H. Business and Nonbusiness Income (G.S. 105-130.4) (Section
- Division of Income-In General
When a taxpayer has income from sources within this State as well
as income from sources outside this State, the division of income
and the resulting determination of the portion of the taxpayer's
entire net income that is attributable to this State shall be
determined pursuant to the allocation and apportionment provisions
set forth in G.S. 105-130.4. In such cases, the first step is
to determine which portion of the taxpayer's entire net income
constitutes "business income" and which portion constitutes
"nonbusiness income". The various items of nonbusiness
income are then directly allocated to specific jurisdictions pursuant
to the provisions of subsections (d) through (h) of G.S. 105-130.4.
The business income of the taxpayer other than public utilities
and excluded corporations is divided between the jurisdictions
in which the business is conducted pursuant to the property, payroll
and sales apportionment factors set forth in subsections (i) though
(1) of G.S. 105-130.4. The sum of (1) the items of nonbusiness
income directly allocated to this State, plus (2) the amount of
business income attributable to this State by the apportionment
formula generally constitutes the amount of the taxpayer's entire
net income which is subject to tax under the income tax laws of
The taxpayer shall classify income as business or nonbusiness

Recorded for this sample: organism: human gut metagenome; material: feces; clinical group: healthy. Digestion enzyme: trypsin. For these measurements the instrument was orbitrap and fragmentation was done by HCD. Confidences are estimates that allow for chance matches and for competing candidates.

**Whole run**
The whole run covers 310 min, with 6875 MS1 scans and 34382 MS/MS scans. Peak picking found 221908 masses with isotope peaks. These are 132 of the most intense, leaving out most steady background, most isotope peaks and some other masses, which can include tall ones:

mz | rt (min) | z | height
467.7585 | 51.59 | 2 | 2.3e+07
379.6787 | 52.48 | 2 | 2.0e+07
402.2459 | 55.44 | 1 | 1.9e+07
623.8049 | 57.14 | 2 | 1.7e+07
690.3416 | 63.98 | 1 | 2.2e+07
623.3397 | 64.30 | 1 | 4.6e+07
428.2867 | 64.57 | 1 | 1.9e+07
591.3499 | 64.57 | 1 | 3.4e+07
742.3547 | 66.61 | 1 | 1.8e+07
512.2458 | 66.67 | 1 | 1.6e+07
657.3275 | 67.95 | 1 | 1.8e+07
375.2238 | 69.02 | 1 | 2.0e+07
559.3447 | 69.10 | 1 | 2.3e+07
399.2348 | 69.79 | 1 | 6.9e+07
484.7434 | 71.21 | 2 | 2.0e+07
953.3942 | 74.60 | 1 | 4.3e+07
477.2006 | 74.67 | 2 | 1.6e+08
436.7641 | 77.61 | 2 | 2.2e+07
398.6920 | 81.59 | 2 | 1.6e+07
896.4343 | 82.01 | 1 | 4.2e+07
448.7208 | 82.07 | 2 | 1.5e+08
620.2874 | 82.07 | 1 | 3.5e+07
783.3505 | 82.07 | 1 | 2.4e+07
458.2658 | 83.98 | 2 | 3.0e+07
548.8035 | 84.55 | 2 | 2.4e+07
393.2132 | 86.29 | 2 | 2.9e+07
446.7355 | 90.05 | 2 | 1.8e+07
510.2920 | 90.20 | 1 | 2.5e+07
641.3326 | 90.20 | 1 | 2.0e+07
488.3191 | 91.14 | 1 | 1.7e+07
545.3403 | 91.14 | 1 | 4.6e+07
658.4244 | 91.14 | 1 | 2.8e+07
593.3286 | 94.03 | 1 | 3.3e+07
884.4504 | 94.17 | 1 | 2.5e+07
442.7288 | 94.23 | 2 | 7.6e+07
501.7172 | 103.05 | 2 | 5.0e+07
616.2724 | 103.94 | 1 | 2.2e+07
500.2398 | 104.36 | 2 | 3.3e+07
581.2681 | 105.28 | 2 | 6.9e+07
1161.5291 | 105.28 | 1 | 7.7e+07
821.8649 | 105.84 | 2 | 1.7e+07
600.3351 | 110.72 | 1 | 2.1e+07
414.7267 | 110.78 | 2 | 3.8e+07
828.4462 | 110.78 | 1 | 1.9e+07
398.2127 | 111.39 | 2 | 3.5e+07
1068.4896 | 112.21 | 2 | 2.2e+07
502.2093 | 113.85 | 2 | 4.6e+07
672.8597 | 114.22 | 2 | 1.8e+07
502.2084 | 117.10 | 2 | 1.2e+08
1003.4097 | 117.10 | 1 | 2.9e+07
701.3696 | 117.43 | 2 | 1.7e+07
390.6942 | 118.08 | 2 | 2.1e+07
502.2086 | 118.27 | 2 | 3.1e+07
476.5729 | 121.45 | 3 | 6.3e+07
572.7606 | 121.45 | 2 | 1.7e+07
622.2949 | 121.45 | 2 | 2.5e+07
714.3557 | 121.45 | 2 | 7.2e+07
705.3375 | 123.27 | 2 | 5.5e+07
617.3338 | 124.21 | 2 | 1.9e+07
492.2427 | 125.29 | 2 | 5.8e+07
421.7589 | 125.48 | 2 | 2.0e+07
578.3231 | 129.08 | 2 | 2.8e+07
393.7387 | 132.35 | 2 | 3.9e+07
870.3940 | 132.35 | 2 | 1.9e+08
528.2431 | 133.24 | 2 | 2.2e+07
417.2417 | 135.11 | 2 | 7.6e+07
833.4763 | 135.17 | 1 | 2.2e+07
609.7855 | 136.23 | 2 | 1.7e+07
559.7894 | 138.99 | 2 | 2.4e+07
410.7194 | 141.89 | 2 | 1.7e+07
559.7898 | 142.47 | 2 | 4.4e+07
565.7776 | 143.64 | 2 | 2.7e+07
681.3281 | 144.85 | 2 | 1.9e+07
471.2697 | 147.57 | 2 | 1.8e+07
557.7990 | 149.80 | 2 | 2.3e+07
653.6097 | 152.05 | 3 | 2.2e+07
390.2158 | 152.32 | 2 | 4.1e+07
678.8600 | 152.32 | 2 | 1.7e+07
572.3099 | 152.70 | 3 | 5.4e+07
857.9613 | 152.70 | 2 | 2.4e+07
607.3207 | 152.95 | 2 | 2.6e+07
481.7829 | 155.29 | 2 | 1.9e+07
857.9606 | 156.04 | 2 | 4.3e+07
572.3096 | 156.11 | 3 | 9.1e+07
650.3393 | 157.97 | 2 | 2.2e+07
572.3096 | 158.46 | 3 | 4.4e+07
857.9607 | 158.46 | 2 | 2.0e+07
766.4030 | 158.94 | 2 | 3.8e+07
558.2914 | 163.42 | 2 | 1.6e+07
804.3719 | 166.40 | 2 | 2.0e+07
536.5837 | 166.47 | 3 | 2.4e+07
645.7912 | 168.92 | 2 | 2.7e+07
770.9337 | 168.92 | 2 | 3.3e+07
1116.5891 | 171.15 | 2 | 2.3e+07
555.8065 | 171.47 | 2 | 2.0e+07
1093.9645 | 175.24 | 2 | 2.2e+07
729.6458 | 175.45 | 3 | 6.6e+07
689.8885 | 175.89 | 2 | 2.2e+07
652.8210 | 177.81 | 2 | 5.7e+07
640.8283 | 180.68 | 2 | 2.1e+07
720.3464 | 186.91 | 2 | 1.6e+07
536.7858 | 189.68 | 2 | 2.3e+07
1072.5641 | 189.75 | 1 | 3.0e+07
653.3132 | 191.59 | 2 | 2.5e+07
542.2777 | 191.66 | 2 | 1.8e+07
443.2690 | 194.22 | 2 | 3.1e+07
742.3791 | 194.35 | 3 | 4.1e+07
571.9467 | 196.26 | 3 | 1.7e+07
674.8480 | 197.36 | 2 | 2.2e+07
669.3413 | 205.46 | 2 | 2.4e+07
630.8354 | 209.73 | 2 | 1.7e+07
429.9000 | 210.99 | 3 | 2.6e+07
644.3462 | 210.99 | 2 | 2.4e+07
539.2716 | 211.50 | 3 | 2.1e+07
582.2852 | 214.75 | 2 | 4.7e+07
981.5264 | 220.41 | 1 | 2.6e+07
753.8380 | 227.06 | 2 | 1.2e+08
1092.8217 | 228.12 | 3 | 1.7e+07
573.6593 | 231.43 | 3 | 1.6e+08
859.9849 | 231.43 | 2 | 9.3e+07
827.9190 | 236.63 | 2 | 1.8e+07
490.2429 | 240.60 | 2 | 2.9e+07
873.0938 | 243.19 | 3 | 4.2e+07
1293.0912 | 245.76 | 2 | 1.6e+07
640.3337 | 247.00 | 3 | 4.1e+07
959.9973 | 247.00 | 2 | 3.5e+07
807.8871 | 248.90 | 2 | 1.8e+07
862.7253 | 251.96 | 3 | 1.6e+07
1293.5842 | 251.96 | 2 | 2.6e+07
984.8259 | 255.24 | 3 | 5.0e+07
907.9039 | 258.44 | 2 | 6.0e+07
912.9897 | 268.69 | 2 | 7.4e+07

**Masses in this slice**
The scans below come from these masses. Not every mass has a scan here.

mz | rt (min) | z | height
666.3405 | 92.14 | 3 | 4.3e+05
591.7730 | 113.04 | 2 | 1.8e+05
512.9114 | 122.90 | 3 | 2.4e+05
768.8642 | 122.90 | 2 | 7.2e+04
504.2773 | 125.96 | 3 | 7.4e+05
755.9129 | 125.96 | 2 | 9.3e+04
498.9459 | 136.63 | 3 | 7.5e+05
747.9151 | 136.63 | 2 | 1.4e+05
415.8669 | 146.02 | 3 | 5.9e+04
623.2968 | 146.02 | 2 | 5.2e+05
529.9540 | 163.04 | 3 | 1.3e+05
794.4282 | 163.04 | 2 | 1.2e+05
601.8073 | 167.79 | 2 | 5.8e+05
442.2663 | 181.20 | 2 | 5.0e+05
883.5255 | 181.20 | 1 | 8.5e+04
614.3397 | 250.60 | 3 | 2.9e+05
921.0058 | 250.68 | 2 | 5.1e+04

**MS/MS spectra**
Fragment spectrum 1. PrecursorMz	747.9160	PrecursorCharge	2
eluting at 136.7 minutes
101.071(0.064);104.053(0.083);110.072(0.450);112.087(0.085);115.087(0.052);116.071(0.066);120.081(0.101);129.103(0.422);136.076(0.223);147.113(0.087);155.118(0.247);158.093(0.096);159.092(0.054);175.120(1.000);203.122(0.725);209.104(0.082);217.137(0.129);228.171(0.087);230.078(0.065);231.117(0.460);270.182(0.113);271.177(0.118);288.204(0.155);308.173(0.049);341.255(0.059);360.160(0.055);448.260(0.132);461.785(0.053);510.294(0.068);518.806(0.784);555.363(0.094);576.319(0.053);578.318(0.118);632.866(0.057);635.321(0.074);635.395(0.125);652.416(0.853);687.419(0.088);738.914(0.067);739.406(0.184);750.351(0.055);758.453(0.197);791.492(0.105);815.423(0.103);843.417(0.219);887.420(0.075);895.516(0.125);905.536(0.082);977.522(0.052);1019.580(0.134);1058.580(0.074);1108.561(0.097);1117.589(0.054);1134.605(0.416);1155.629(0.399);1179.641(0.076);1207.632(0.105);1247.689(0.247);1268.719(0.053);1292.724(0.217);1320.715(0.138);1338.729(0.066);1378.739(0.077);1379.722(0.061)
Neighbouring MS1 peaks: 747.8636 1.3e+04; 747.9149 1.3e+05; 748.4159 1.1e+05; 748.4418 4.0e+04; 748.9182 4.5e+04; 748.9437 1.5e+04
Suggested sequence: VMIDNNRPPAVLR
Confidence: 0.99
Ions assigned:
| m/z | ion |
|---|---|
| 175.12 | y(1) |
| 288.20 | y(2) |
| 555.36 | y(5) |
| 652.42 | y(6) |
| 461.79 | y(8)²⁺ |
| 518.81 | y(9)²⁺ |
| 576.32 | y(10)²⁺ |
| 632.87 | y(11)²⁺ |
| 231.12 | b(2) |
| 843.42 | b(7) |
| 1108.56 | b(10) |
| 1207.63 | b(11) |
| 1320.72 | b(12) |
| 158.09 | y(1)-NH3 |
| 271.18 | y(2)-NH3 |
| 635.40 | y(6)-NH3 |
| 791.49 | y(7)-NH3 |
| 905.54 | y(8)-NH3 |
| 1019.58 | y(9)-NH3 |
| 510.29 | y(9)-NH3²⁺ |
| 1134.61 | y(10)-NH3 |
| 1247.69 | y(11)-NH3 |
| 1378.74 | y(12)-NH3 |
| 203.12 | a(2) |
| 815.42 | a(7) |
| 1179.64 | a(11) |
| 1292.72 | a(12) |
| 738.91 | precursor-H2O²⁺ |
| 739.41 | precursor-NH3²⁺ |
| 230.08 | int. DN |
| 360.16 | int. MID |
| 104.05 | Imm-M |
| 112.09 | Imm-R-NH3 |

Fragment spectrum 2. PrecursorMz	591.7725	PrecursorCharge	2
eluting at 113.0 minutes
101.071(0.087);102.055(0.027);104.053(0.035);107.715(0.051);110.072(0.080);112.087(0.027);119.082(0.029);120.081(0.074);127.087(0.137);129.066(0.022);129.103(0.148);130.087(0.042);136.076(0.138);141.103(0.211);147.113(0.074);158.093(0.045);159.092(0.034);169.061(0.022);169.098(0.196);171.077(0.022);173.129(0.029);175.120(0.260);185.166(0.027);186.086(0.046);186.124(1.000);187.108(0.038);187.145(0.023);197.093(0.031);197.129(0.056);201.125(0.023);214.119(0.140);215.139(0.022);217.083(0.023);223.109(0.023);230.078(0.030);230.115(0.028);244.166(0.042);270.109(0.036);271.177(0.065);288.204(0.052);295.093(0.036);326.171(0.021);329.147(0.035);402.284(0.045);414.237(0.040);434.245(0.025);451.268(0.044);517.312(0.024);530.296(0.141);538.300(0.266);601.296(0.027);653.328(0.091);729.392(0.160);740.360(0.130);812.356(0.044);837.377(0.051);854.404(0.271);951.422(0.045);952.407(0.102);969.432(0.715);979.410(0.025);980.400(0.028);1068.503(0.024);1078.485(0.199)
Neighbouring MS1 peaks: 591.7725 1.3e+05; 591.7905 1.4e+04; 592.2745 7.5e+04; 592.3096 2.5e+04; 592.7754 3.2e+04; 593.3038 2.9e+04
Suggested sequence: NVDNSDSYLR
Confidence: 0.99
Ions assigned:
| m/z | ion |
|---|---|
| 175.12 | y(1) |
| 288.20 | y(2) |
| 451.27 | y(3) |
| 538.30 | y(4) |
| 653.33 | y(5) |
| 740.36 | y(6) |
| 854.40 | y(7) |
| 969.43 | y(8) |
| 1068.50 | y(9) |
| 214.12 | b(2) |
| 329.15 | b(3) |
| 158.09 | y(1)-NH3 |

income on a consistent basis. In the event the taxpayer is not
consistent in its reporting, it shall disclose in its return to
this State the nature and extent of the inconsistency.
The word "apportionment" generally refers to the division
of net income between jurisdictions by the use of a formula containing
apportionment factors, and the word "allocation" generally
refers to the assignment of net income to a particular jurisdiction.
- Business and Nonbusiness Income Defined
The Revenue Act defines "business income" as income
arising from transactions and activities in the regular course
of the taxpayer's trade or business and includes income from tangible
and intangible property if the acquisition, management and/or
disposition of the property constitute integral parts of the taxpayer's
regular trade or business operations. In essence, the business
income of the taxpayer is that portion of the taxpayer’s entire
net income which arises from the conduct of the taxpayer's trade
or business operations. For purposes of administration of G.S.
105-130.4, the income of the taxpayer is business income unless
clearly classifiable as nonbusiness income under the law and these
regulations. Nonbusiness income means all income other than business
- Business and Nonbusiness Income-Application of Definitions
The classification of income by the labels customarily given them,
such as interest, rents, royalties, and capital gains, is of no
aid in determining whether that income is business or nonbusiness
income. The gain or loss recognized on the sale of property, for